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Etudes for Wind Ensemble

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Michael Mikulka

Michael Mikulka


General Info

Year: 2019
Duration: c. 13:00
Difficulty: VII (see Ratings for explanation)
Publisher: Michael Mikulka
Cost: Score and Parts (print) - $300.00; (digital) - $100.00


Movements

Etude 1, "The UIL"
Etude 2, "Sounds Easy"
Etude 3, "Pass Around"
Etude 4, "Slacken Slightly"
Etude 5, "Windows"


Instrumentation

Full Score
C Piccolo
Flute I-II
Oboe I-II
Bassoon I-II
B-flat Clarinet I-II-III
B-flat Bass Clarinet
Bassoon I-II
E-flat Alto Saxophone I-II
B-flat Tenor Saxophone
E-flat Baritone Saxophone
B-flat Trumpet I-II-III
Horn in F I-II-III-IV
Trombone I-II
Bass Trombone
Euphonium
Tuba
Timpani
Percussion I-VI, including:

  • Bass Drum
  • Brake Drum
  • Crotales
  • Glockenspiel
  • Guiro
  • Marimba
  • Slapstick
  • Snare Drum
  • Suspended Cymbal
  • Tambourine
  • Tam-Tam
  • Tom-Toms
  • Triangles (2)
  • Vibraphone
  • Xylophone


Errata

None discovered thus far.


Program Notes

Etudes for Wind Ensemble consists of five short etudes.

Etude 1, "The UIL" references the Texas University Interscholastic League. Critics of the UIL say that the heavy emphasis on competition leads bands to "teach to the test", to associate music with technique and performance rather than expression, and to choose flashy compositions that sound difficult but rely on extremes in surface level elements such as dynamics, tempos, and registers. The UIL is flashy, fast, loud, virtuosic, and is loaded with mixed meter, 4-against-3 rhythms, and a nod to one of the most skilled and successful composers at writing Texas band contest music. This etude will get your band straight 1s/sweepstakes.

Etude 2 "Sounds Easy," particularly when directly following The UIL. However, it is loaded with orchestration nightmares: notes that tend to be sharp on one instrument are paired with notes that tend to be flat on another. Brass players have to start in their extreme high register and oboes have to start in their extreme low register. There are awkward fingering combinations, fast mute changes, quick timpani pedaling, uncomfortable syncopations, rhythms that are slightly different from each other, an "impossible" trombone glissando, and terrifying pitched percussion tutti entrances. It begins by quoting the unaccompanied horn solo at the beginning of Vincent Persichetti's Pageant, which rarely sounds good despite being thre "simple" notes. Basically, the entire etude is deceptively inconvenient.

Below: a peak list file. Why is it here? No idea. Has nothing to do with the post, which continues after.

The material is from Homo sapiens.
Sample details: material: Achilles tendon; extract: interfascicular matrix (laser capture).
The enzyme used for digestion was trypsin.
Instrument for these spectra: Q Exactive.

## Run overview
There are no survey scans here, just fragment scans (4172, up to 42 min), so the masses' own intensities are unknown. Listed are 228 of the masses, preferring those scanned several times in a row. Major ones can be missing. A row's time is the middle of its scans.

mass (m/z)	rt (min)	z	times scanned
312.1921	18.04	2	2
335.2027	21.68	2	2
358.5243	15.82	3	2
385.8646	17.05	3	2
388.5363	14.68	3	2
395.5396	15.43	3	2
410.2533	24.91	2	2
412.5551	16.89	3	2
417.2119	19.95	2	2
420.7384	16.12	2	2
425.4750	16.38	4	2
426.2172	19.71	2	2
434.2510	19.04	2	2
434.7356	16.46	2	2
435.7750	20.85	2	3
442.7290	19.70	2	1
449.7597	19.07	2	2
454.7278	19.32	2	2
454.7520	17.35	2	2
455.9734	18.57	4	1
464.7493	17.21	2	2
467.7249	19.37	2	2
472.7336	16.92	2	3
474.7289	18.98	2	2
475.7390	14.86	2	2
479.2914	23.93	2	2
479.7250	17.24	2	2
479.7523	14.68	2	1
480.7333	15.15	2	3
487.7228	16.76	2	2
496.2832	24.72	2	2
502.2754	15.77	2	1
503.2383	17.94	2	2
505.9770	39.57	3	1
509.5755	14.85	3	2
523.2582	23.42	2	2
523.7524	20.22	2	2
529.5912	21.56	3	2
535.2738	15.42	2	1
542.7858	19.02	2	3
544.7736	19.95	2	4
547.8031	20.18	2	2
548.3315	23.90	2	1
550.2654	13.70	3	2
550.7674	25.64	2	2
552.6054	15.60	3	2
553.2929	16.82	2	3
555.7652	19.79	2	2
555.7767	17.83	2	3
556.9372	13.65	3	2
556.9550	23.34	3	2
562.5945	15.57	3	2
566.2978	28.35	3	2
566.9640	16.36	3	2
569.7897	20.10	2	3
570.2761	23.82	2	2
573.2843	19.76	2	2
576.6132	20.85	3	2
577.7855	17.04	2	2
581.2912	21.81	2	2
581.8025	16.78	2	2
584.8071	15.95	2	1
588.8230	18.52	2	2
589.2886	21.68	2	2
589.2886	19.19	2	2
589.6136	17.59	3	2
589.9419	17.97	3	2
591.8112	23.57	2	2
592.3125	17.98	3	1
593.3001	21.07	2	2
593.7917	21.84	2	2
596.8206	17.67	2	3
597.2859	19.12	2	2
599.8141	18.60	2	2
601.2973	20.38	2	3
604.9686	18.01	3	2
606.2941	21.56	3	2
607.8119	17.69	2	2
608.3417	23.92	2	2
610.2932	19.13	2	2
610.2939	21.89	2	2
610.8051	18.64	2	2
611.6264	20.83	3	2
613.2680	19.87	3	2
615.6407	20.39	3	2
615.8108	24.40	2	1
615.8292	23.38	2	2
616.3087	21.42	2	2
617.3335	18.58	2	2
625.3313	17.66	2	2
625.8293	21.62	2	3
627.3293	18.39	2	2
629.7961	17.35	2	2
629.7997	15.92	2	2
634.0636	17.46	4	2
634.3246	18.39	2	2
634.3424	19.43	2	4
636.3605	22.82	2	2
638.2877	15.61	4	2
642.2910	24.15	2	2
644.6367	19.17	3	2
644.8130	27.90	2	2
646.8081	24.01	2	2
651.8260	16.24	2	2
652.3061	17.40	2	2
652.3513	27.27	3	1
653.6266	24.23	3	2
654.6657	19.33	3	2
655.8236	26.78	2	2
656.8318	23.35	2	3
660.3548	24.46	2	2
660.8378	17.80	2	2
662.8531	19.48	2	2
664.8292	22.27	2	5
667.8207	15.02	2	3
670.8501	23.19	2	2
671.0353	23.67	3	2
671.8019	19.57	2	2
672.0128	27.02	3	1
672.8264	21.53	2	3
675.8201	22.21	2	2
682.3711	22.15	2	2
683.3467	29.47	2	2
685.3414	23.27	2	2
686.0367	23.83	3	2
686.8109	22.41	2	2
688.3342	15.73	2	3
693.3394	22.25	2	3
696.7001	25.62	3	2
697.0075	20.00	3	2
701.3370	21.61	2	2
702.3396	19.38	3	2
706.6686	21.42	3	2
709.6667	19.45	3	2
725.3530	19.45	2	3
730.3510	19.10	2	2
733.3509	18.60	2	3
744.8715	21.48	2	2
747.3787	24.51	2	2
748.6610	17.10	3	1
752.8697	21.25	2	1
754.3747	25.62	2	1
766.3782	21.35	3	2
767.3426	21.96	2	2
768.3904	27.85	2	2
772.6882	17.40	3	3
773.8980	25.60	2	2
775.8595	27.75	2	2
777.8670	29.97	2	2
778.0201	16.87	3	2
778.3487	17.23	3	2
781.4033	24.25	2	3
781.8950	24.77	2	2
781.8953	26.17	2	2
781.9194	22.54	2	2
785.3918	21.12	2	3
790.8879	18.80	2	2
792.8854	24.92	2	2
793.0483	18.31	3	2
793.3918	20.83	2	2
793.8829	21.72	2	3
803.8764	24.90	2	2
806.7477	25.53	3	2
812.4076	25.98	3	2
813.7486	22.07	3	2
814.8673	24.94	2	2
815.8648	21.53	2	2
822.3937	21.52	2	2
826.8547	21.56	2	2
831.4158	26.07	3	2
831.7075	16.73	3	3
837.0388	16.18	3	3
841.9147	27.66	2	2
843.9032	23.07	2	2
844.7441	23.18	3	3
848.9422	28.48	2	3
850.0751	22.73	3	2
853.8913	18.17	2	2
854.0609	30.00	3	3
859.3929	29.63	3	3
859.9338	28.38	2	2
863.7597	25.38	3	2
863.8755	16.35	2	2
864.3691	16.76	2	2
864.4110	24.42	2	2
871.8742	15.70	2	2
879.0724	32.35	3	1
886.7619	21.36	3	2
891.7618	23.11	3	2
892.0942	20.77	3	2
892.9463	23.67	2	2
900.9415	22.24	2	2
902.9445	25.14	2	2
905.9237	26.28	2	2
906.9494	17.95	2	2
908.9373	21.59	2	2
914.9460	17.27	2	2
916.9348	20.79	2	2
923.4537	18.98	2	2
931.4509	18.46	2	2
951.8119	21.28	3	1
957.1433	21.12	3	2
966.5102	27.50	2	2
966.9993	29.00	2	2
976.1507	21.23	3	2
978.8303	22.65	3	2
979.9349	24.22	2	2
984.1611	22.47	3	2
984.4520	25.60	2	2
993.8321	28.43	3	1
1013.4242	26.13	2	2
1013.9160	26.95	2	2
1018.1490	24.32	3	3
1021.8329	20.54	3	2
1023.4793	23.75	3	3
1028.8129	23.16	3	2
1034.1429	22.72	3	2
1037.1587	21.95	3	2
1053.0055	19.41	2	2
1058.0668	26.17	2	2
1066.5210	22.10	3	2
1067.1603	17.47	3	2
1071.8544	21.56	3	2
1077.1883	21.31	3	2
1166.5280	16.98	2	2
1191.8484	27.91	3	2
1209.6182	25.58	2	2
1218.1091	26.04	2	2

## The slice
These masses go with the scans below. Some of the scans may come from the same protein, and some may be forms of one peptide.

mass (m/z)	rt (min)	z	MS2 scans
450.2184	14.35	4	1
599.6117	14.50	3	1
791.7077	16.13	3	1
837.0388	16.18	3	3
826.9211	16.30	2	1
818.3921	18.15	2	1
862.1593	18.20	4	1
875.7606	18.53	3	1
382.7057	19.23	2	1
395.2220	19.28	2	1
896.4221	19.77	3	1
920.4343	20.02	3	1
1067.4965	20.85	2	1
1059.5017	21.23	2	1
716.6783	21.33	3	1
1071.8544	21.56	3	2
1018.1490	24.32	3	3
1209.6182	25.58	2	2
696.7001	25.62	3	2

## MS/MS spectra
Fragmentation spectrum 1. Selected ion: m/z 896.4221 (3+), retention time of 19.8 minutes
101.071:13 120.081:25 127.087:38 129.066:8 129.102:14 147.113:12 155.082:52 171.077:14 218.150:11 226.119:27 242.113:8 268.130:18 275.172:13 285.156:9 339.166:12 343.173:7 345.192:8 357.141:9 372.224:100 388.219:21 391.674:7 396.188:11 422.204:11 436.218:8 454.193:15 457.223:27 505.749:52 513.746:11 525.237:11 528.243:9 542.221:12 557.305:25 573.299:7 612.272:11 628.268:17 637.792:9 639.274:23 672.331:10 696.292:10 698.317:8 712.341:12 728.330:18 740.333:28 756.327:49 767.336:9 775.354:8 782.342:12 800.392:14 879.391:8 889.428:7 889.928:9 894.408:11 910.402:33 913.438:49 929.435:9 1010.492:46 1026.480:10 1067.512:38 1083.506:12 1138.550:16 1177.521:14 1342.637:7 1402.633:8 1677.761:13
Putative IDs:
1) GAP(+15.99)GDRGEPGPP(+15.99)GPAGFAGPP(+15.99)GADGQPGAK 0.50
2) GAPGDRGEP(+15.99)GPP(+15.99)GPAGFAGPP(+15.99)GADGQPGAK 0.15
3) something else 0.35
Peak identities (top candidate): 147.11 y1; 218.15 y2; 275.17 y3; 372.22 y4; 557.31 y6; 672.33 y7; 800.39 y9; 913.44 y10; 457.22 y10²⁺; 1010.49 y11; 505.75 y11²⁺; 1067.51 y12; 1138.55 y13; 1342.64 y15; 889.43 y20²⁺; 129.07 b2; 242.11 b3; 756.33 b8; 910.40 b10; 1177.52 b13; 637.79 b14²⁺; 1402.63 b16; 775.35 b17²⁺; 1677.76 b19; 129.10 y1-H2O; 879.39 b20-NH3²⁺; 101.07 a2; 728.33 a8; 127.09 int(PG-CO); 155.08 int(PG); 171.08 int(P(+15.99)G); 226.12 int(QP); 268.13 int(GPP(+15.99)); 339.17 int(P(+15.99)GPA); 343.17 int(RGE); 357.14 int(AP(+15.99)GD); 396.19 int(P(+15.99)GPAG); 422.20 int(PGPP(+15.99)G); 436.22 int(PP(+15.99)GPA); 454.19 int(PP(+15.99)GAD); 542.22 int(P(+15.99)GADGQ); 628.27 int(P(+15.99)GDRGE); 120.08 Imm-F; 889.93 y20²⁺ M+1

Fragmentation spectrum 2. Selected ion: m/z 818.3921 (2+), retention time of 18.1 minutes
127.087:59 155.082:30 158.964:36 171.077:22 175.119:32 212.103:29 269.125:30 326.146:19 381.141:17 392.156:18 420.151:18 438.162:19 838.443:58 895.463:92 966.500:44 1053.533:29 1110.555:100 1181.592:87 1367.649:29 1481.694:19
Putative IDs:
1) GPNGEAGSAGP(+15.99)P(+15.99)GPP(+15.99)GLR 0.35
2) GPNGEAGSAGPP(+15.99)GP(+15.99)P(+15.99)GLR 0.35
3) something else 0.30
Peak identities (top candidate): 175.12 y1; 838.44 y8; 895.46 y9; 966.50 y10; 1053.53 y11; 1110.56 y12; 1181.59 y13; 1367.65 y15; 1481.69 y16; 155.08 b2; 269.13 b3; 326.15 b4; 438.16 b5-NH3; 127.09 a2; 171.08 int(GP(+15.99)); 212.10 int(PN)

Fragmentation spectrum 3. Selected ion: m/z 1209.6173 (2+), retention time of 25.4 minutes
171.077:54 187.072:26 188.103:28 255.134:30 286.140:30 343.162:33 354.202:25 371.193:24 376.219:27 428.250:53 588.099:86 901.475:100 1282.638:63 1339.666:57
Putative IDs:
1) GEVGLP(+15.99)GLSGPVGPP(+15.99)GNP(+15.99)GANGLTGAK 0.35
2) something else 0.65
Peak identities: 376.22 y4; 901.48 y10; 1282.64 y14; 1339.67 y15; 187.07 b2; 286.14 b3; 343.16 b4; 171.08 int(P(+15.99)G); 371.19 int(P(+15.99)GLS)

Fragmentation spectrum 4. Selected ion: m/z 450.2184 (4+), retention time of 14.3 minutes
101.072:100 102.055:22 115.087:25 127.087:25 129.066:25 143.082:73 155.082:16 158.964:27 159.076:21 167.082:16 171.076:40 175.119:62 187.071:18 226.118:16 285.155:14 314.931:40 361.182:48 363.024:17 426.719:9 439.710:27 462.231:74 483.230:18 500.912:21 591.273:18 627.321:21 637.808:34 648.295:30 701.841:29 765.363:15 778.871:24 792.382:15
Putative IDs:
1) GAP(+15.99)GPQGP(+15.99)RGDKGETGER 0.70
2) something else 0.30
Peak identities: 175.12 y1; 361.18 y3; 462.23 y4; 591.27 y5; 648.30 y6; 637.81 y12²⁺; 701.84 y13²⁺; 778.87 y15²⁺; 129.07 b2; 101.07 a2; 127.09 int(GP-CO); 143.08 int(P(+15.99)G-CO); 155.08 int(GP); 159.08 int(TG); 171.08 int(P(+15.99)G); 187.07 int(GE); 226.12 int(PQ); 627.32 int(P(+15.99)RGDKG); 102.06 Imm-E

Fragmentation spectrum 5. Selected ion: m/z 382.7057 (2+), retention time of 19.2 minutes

Etude 3, "Pass Around" begins with a saxophone quartet playing an angular and syncopated melody. That melody passes through a series of variations and is gradually broken into smaller and smaller pieces as it gets passed around the band. By the end of the etude, each instrument only plays one note at a time, with the composite melody forming a strange pointillistic patchwork.

Etude 4, "Slacken Slightly" is set in a perpetual poco ritardando. The etude starts out at [a tempo of quarter notes = 128] q=128, and as the pulse gradually slows down, the effect is offset by the composite rhythm, harmonic rhythm, and beat subdivisions, which gradually speed up. At the end of the etude, the original material returns, this time starting at q=64 and notated twice as fast.

Etude 5, "Windows" has a relentlessly driving pulse led by a snare drum ostinato. The majority of the band punctuates each measure with an aggressive eighth note stinger: in the windows between each of these downbeats, a different small group of instruments has to pop out of the texture and blend with each other on the fly. After a comparably sparse solo section, the windows return, filled with a rollicking melody that gets harmonized with what is colloquially known as "pirate modality". The etude ends big with a rapid unison rhythm, an ascending 16th-note run that spans over five octaves, and a callback to the ending of the first etude.

- Program Note by composer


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Works for Winds by this Composer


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